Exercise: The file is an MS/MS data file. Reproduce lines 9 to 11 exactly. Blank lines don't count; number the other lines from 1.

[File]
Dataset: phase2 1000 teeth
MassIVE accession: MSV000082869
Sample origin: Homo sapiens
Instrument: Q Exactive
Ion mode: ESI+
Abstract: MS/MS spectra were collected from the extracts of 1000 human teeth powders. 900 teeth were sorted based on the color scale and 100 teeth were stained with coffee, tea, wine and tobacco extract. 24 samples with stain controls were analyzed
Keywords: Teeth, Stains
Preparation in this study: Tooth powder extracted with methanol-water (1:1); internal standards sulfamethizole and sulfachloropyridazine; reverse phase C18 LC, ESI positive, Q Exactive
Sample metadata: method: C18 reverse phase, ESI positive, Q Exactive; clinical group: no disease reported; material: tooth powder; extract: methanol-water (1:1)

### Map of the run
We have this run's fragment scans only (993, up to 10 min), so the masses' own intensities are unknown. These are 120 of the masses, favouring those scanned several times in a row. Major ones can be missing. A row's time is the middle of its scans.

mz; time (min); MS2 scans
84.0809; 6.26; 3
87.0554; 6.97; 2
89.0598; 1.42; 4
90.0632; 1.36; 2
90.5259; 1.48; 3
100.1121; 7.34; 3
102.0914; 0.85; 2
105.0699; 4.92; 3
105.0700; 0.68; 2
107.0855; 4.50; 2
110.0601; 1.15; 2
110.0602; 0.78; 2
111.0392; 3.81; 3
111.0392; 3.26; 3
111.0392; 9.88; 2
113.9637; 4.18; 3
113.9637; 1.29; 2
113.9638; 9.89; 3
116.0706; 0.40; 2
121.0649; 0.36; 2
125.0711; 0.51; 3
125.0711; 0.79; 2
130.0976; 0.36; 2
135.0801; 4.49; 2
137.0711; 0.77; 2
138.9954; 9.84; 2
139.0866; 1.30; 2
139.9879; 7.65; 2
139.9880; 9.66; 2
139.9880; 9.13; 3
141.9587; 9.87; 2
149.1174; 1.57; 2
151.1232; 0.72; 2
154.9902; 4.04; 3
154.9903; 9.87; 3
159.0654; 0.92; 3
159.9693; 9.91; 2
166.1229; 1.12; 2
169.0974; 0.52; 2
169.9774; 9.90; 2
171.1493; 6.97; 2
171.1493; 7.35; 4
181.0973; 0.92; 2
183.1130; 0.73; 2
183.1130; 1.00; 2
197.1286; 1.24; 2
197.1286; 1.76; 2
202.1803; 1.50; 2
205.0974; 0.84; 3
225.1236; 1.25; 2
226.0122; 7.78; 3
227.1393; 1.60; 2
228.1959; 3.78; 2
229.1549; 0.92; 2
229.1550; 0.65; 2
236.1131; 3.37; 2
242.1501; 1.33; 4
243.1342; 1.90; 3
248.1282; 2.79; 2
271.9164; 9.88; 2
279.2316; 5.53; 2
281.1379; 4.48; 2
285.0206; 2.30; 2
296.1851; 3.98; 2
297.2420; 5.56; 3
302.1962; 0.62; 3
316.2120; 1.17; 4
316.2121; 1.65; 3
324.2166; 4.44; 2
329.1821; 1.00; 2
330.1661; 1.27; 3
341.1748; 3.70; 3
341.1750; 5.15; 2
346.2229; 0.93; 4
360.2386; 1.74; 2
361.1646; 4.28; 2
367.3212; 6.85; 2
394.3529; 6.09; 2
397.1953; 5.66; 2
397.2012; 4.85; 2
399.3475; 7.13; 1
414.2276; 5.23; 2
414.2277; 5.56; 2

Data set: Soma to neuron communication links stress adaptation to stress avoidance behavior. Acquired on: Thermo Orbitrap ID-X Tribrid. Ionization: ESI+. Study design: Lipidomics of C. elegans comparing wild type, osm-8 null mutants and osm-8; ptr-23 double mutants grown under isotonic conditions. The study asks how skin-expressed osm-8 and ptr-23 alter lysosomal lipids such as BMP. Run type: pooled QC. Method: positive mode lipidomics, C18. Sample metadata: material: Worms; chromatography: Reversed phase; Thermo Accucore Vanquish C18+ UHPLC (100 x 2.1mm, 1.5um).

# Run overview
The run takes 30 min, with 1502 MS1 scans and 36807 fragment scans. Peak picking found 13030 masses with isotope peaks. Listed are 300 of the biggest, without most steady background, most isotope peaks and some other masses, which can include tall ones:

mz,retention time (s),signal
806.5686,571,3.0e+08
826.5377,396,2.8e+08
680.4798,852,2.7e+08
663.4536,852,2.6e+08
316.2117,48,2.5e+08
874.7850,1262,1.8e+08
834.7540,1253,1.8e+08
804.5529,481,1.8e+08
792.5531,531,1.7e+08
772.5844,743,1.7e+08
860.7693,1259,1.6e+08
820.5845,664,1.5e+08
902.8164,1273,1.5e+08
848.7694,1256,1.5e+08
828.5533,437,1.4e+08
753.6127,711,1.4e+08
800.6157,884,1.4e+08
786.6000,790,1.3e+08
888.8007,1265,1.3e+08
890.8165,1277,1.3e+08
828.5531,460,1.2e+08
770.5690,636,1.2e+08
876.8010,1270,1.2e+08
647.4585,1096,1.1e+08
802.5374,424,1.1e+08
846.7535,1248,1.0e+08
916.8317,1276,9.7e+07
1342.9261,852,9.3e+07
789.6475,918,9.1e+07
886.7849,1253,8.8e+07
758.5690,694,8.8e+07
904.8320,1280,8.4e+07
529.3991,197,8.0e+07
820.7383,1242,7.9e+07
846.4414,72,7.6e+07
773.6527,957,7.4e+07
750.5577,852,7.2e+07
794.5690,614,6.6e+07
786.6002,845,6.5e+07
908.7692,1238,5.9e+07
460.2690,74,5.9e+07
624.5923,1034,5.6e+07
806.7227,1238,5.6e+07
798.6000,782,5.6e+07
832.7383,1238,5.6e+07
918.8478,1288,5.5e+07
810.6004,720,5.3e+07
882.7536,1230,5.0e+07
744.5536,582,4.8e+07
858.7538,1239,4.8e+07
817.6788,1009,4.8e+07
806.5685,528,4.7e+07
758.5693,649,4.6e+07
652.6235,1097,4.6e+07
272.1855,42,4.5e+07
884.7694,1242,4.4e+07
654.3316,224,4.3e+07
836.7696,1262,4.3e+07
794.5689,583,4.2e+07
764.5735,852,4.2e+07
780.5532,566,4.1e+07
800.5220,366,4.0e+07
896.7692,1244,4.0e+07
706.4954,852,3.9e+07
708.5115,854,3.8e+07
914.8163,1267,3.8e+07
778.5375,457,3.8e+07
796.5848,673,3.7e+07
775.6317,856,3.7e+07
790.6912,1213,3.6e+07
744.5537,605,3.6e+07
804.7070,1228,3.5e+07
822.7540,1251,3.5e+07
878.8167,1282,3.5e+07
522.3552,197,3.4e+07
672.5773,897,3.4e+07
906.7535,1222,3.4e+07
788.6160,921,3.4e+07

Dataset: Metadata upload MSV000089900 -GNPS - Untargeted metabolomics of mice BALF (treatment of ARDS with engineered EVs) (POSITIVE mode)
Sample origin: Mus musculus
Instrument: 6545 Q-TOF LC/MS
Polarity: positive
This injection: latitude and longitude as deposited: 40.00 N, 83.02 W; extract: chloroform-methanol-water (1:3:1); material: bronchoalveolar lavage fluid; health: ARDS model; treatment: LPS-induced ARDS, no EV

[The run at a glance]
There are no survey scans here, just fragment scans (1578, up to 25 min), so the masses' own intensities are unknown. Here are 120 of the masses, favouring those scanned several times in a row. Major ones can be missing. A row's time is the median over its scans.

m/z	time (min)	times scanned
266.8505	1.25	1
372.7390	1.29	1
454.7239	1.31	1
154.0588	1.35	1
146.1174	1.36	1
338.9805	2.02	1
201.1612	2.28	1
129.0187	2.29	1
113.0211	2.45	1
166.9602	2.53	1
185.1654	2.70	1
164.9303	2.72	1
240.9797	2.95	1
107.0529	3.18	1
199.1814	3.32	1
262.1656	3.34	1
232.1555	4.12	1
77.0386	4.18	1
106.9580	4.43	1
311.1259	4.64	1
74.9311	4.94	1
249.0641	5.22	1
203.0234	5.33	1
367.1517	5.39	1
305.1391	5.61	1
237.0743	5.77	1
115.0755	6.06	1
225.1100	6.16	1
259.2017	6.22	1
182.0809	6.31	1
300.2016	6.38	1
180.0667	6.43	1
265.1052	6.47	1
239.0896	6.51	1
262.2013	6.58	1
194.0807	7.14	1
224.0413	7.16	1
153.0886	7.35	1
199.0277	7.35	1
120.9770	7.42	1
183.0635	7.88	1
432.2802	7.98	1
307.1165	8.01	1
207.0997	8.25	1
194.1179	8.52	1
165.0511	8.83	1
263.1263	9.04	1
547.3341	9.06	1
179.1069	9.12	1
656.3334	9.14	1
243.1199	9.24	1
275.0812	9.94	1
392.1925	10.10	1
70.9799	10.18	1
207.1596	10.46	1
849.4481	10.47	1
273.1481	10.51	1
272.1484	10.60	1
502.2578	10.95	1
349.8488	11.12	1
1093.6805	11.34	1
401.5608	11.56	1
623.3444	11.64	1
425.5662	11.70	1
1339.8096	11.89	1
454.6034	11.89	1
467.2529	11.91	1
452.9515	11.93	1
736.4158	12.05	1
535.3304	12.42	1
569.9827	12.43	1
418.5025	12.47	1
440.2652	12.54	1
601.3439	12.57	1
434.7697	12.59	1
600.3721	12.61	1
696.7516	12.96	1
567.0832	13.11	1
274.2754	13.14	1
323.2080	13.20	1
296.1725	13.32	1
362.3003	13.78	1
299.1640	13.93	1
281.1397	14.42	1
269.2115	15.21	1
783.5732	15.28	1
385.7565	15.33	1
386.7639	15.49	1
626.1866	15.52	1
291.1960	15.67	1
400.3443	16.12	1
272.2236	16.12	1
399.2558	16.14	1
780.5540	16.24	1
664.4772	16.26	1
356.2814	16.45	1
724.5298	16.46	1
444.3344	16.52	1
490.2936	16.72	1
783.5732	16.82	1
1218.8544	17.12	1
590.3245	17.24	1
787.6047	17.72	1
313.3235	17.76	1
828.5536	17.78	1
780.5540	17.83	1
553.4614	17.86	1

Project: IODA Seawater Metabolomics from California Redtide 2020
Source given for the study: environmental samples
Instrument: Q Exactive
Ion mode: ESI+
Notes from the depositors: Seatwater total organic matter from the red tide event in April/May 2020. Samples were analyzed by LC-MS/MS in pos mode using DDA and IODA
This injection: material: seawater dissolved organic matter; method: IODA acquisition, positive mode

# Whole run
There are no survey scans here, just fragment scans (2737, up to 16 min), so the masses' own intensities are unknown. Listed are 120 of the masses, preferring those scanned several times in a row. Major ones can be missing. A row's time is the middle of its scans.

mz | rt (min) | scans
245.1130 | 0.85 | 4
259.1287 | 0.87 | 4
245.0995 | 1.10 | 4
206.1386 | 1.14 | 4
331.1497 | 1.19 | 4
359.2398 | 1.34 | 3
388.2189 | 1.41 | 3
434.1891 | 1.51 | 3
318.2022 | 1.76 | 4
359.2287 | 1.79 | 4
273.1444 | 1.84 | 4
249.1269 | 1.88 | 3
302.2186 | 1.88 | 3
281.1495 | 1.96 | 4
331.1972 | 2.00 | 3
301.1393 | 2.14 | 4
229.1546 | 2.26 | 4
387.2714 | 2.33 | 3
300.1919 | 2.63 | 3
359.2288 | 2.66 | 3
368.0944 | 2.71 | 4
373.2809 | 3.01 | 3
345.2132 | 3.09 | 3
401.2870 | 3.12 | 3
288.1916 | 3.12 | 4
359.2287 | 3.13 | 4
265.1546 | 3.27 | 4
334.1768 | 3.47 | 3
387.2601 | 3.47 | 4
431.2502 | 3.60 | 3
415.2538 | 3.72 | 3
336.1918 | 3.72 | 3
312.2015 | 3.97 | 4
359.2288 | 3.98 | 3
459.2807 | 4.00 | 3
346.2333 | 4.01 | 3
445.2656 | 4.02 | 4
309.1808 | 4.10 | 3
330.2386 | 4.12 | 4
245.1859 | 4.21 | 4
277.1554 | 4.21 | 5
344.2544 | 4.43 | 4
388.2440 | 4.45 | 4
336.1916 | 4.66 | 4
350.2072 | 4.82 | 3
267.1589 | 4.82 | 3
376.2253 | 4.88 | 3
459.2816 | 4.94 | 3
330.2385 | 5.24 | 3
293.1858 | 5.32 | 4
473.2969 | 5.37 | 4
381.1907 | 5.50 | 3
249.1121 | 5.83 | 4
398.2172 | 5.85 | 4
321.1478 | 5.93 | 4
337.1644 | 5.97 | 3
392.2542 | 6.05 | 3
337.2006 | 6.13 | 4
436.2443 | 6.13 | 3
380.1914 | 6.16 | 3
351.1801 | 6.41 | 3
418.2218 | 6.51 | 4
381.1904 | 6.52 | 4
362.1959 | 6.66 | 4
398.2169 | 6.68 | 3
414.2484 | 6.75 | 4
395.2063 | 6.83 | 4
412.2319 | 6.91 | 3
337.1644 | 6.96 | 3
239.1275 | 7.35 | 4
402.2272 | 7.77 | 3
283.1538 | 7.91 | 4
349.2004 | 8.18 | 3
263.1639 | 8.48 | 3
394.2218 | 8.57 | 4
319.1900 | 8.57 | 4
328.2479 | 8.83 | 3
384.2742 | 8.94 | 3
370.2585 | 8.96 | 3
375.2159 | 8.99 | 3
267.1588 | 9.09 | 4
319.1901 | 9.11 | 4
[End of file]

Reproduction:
Sample metadata: method: C18 reverse phase, ESI positive, Q Exactive; clinical group: no disease reported; material: tooth powder; extract: methanol-water (1:1)

### Map of the run
We have this run's fragment scans only (993, up to 10 min), so the masses' own intensities are unknown. These are 120 of the masses, favouring those scanned several times in a row. Major ones can be missing. A row's time is the middle of its scans.